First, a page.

JUDGE STOPS GUAM SCHOOL PRIVATIZATION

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By Oyaol Ngirairikl

HAGATNA, Guam (Pacific Daily News, June 30) – A Guam Superior Court judge has ordered public school officials to temporarily withdraw or cancel their attempts to contract cafeteria, custodial and maintenance services for public schools and instead employ only classified government employees unless public school officials can show that the privatization efforts are lawful.

The Guam Federation of Teachers and Garrett Duenas had filed a petition with the court, stating that the privatization efforts are unlawful, violate the government's merit system and would eventually drive down wages or eliminate jobs for employees.

Judge Arthur Barcinas' order comes at a time when the education department has privatized cafeteria services at several schools and is attempting to contract maintenance and custodial jobs, as required by a measure passed by the previous Legislature.

Education officials are concerned that the order might affect their ability to hire needed custodians and cafeteria workers for the schools, while parents are concerned over whether their children will have clean bathrooms or a sanitary place to eat their school meals.

Guam Education Policy Board members and Guam Public School System Superintendent Juan Flores were ordered to appear in court on July 8 to explain why the alternative writ of prohibition petitioned by the teachers' union should be denied.

"We're privatizing some of the services, partly to save money, but also because the law doesn't allow us to hire the people we need to provide the services," said Superintendent Flores.

A parent interviewed yesterday said she is upset that she has to even worry about whether basic school services might be stalled.

"These are things that our children need if we want them to go to school," said Agat resident Vilma Quintanilla. "I hope they take care of this issue because I don't even know why it's an issue."

Quintanilla said that, as a parent, she's become frustrated.

"We all know the government doesn't have the money to take care of the cafeterias, so why not give privatization a chance?" Quintanilla asked.

George Washington High School Principal Begonia Flores said if the court order becomes permanent, she's not sure how the Mangilao school's four custodians would be able to handle the needs of the school, especially with about 2,600 students expected next school year.

"I can't continue to ask people in the community to help us again. They come to our rescue so often," she said. "Do I need to ask them to cut the grass in our field? ... If the department can't get a private company to feed the students, will the current staff be able to handle the workload?"

The lawsuit comes after the school system issued an invitation to private companies to provide cafeteria services for public schools.

School officials have said privatization is, in part, an attempt to cut costs at the education department. In addition, private companies have been contracted to augment the school system's dwindling staff in the cafeteria, custodial and maintenance divisions.

Public Law 27-32 prohibits the system from hiring employees to fill positions that are left vacant in those divisions when employees resign or retire.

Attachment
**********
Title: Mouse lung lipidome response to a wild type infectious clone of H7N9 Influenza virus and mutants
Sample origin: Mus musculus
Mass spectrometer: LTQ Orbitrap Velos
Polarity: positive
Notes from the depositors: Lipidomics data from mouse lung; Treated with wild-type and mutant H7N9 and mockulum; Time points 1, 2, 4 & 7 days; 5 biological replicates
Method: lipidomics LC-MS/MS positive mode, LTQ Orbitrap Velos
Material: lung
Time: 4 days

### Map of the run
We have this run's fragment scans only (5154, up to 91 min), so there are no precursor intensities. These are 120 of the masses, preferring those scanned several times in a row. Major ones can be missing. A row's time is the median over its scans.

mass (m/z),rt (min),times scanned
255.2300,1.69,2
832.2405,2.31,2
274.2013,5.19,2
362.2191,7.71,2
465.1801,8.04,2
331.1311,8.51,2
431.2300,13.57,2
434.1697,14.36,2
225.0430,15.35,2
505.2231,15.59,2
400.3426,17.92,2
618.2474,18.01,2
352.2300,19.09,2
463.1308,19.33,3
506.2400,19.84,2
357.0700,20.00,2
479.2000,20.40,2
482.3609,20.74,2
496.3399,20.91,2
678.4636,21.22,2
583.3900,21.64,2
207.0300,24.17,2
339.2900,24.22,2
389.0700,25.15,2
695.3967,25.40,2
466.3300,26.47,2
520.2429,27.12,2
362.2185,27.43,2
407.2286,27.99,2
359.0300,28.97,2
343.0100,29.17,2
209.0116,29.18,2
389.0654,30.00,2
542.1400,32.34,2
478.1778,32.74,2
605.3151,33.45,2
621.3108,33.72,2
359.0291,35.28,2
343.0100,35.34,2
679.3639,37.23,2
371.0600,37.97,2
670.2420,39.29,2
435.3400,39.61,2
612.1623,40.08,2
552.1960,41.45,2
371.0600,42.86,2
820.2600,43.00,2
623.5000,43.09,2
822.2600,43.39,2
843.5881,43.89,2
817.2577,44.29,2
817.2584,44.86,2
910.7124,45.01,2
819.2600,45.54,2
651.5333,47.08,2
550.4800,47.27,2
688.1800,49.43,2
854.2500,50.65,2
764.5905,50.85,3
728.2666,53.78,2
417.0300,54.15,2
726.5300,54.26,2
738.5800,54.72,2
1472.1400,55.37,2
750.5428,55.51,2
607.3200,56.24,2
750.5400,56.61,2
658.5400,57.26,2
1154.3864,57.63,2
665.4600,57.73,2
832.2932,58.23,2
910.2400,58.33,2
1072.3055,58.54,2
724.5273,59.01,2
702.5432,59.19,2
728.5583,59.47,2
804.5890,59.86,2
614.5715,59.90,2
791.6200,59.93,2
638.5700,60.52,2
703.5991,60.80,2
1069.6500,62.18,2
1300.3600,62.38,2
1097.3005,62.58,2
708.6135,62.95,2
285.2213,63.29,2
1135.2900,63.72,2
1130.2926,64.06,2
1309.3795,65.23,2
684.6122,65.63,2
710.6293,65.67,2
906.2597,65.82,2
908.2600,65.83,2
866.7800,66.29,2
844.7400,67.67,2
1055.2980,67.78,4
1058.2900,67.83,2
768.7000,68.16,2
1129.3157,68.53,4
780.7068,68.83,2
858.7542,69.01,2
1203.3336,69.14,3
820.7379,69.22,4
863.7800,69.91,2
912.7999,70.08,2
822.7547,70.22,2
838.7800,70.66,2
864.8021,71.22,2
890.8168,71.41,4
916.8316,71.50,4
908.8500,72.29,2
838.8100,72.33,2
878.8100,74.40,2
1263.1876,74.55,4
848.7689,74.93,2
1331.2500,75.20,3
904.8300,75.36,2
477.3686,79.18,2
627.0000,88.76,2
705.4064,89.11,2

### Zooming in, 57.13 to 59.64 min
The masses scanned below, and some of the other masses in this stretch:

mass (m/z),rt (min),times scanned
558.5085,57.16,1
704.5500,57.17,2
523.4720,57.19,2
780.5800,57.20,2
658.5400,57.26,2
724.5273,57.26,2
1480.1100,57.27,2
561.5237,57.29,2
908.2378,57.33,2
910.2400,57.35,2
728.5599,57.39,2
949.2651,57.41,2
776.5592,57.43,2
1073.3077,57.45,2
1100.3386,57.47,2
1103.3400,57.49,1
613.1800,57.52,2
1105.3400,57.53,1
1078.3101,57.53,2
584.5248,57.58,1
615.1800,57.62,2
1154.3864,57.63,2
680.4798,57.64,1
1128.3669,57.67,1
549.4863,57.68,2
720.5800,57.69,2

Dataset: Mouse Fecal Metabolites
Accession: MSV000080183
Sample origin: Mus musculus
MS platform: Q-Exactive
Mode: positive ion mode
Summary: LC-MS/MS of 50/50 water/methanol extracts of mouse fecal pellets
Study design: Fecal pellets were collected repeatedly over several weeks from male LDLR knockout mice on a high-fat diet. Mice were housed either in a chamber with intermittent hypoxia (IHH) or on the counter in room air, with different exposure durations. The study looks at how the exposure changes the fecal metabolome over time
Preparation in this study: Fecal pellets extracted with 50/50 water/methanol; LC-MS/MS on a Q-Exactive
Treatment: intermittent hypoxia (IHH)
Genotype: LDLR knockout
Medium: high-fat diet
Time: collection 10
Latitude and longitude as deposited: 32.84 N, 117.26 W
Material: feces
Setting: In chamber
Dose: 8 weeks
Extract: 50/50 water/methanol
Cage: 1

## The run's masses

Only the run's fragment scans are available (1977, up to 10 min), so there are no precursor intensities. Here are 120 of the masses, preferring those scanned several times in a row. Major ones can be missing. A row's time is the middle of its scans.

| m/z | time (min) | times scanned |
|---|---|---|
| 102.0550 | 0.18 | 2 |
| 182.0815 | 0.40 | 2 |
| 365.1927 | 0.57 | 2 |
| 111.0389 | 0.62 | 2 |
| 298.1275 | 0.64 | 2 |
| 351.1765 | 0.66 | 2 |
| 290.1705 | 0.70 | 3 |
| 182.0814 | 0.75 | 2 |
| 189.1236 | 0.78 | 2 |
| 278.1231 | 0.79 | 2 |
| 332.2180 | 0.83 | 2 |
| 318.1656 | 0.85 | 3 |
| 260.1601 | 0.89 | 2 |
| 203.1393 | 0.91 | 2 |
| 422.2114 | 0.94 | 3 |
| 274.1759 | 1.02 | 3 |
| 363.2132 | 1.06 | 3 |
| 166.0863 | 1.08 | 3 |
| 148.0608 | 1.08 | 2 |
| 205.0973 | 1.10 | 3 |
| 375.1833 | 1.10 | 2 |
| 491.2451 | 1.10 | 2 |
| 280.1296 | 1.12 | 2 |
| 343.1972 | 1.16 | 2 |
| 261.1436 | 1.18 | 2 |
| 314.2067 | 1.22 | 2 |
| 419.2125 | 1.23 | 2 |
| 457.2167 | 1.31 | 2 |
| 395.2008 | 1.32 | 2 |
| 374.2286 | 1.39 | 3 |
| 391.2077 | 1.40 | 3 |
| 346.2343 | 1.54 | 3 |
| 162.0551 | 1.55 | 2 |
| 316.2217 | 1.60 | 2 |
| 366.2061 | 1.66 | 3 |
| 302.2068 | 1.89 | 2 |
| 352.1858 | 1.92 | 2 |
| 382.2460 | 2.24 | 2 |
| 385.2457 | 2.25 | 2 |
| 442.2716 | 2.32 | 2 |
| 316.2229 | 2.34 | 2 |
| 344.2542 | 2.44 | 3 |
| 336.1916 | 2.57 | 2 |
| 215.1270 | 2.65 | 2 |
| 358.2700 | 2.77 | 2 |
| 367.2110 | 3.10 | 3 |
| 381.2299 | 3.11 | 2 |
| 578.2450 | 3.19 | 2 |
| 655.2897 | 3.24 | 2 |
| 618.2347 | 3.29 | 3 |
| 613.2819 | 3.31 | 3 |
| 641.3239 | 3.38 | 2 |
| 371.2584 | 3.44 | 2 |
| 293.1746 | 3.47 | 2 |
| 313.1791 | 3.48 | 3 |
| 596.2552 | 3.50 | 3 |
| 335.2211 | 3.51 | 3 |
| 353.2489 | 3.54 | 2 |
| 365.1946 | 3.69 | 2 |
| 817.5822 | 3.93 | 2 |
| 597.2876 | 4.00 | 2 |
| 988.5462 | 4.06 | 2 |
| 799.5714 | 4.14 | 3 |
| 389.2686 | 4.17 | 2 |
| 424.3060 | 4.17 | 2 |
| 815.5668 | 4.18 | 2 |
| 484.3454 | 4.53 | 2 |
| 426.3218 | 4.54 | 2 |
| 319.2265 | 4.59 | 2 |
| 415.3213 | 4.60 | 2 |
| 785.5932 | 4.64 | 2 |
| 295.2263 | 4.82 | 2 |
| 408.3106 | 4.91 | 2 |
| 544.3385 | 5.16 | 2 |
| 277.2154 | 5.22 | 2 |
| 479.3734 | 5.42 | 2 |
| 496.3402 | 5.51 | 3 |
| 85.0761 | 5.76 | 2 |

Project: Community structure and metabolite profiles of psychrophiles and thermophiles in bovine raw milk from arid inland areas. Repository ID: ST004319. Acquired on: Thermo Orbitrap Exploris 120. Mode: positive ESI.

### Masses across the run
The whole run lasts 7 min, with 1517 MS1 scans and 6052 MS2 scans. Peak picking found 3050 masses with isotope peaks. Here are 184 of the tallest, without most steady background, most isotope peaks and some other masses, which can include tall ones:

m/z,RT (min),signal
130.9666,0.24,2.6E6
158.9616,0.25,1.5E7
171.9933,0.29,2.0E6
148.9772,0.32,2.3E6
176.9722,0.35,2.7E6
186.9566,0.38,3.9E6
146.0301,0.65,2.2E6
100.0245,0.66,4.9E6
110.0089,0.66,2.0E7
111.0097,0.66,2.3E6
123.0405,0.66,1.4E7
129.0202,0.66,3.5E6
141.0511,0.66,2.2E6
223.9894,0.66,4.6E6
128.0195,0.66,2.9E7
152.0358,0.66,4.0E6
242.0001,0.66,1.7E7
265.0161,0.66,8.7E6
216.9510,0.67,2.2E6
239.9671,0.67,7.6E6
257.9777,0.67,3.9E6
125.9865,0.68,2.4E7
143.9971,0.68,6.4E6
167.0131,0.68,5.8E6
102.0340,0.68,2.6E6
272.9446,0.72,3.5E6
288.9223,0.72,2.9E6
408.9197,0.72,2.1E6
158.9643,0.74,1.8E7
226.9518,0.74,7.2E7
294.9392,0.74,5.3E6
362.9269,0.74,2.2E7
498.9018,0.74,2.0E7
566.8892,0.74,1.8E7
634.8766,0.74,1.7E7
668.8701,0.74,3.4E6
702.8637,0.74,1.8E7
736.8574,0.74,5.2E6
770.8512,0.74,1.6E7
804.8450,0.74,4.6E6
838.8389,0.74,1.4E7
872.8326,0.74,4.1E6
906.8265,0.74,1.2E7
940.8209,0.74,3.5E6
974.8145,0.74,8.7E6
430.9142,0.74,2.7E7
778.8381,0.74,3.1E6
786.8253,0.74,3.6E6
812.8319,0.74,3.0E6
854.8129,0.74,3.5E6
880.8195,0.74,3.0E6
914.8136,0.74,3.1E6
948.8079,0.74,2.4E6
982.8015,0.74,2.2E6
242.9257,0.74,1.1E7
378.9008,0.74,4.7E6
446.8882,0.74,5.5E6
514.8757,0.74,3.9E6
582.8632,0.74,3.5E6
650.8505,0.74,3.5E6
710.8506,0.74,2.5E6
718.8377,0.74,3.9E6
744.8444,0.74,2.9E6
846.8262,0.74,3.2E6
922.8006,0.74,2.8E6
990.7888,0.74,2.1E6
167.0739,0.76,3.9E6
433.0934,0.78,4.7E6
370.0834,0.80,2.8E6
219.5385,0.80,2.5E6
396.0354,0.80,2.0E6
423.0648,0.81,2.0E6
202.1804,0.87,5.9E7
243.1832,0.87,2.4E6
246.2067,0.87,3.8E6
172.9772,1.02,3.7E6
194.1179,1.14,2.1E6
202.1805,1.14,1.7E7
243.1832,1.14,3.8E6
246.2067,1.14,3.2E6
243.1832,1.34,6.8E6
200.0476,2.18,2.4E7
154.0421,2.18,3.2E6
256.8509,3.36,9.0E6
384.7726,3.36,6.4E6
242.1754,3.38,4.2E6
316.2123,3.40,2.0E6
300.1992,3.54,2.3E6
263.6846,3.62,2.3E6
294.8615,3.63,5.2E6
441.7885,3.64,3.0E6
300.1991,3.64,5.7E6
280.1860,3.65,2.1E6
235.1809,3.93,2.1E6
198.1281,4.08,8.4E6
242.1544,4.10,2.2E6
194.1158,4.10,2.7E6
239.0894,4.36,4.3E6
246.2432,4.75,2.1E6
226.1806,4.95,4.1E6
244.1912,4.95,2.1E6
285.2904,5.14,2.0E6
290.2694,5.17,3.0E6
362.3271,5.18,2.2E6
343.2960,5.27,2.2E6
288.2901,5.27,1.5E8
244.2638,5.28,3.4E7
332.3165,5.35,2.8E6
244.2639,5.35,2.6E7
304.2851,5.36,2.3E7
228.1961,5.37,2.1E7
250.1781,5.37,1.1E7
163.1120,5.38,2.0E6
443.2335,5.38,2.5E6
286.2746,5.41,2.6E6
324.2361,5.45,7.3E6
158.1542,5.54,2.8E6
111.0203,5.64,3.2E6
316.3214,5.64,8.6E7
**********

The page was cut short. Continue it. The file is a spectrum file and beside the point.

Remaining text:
The union filed the lawsuit asking the court to stop education officials' efforts to privatize various services, stating it would negatively affect the lives of long-time, dedicated employees. It also noted that a feasibility study for privatization was never conducted.

The writ of mandamus requires the Guam Public School System to "withdraw or cancel any pending contract, proposals, requests for proposals, or invitations to bid for performance of cafeteria, custodial or maintenance services."

Union president Matt Rector, in a written statement, said "these legislative mandates violate the merit system. If this were allowed to continue, it would only hasten the downward spiral of our standard of living.

"Driving down wages and eliminating current and future living wage jobs for our children and their families is contrary to that mission."

Garrett Duenas, who filed the petition with the teachers' union, had attempted to apply for a job as a cafeteria worker at the public school system but was informed that classified employees were not being considered for cafeteria staff positions because of the ongoing privatization efforts, according to the petition.

David Sullivan, assistant attorney general, is representing the Guam Education Policy Board and the School System, said Attorney General Douglas Moylan.

"Essentially, we disagree with the position of the union and we'll answer to their complaint in court," Moylan said.

At next week's court hearing, the judge will listen to both parties before deciding whether to make the temporary halt to privatization permanent.

"We believe that if it does go forward and they receive the relief they seek, the people of Guam will be left in a tight bind," Moylan said.

"The solution here is a legislative solution -- not a legal decision where you're tying the hands of the executive and legislative branch in order to manage education."

Sen. Larry Kasperbauer, R-Dededo, chairman of the legislative Education Committee, said he understands the union's position, but said the government must do what's best for the thousands of children who attend the island's public school system.

"I don't know how quickly this issue will be resolved. ... I do hope its done quickly," Kasperbauer said. "My primary focus is on the children and I would hope that we don't lose the children in this whole issue."

June 30, 2005

Pacific Daily News: www.guampdn.com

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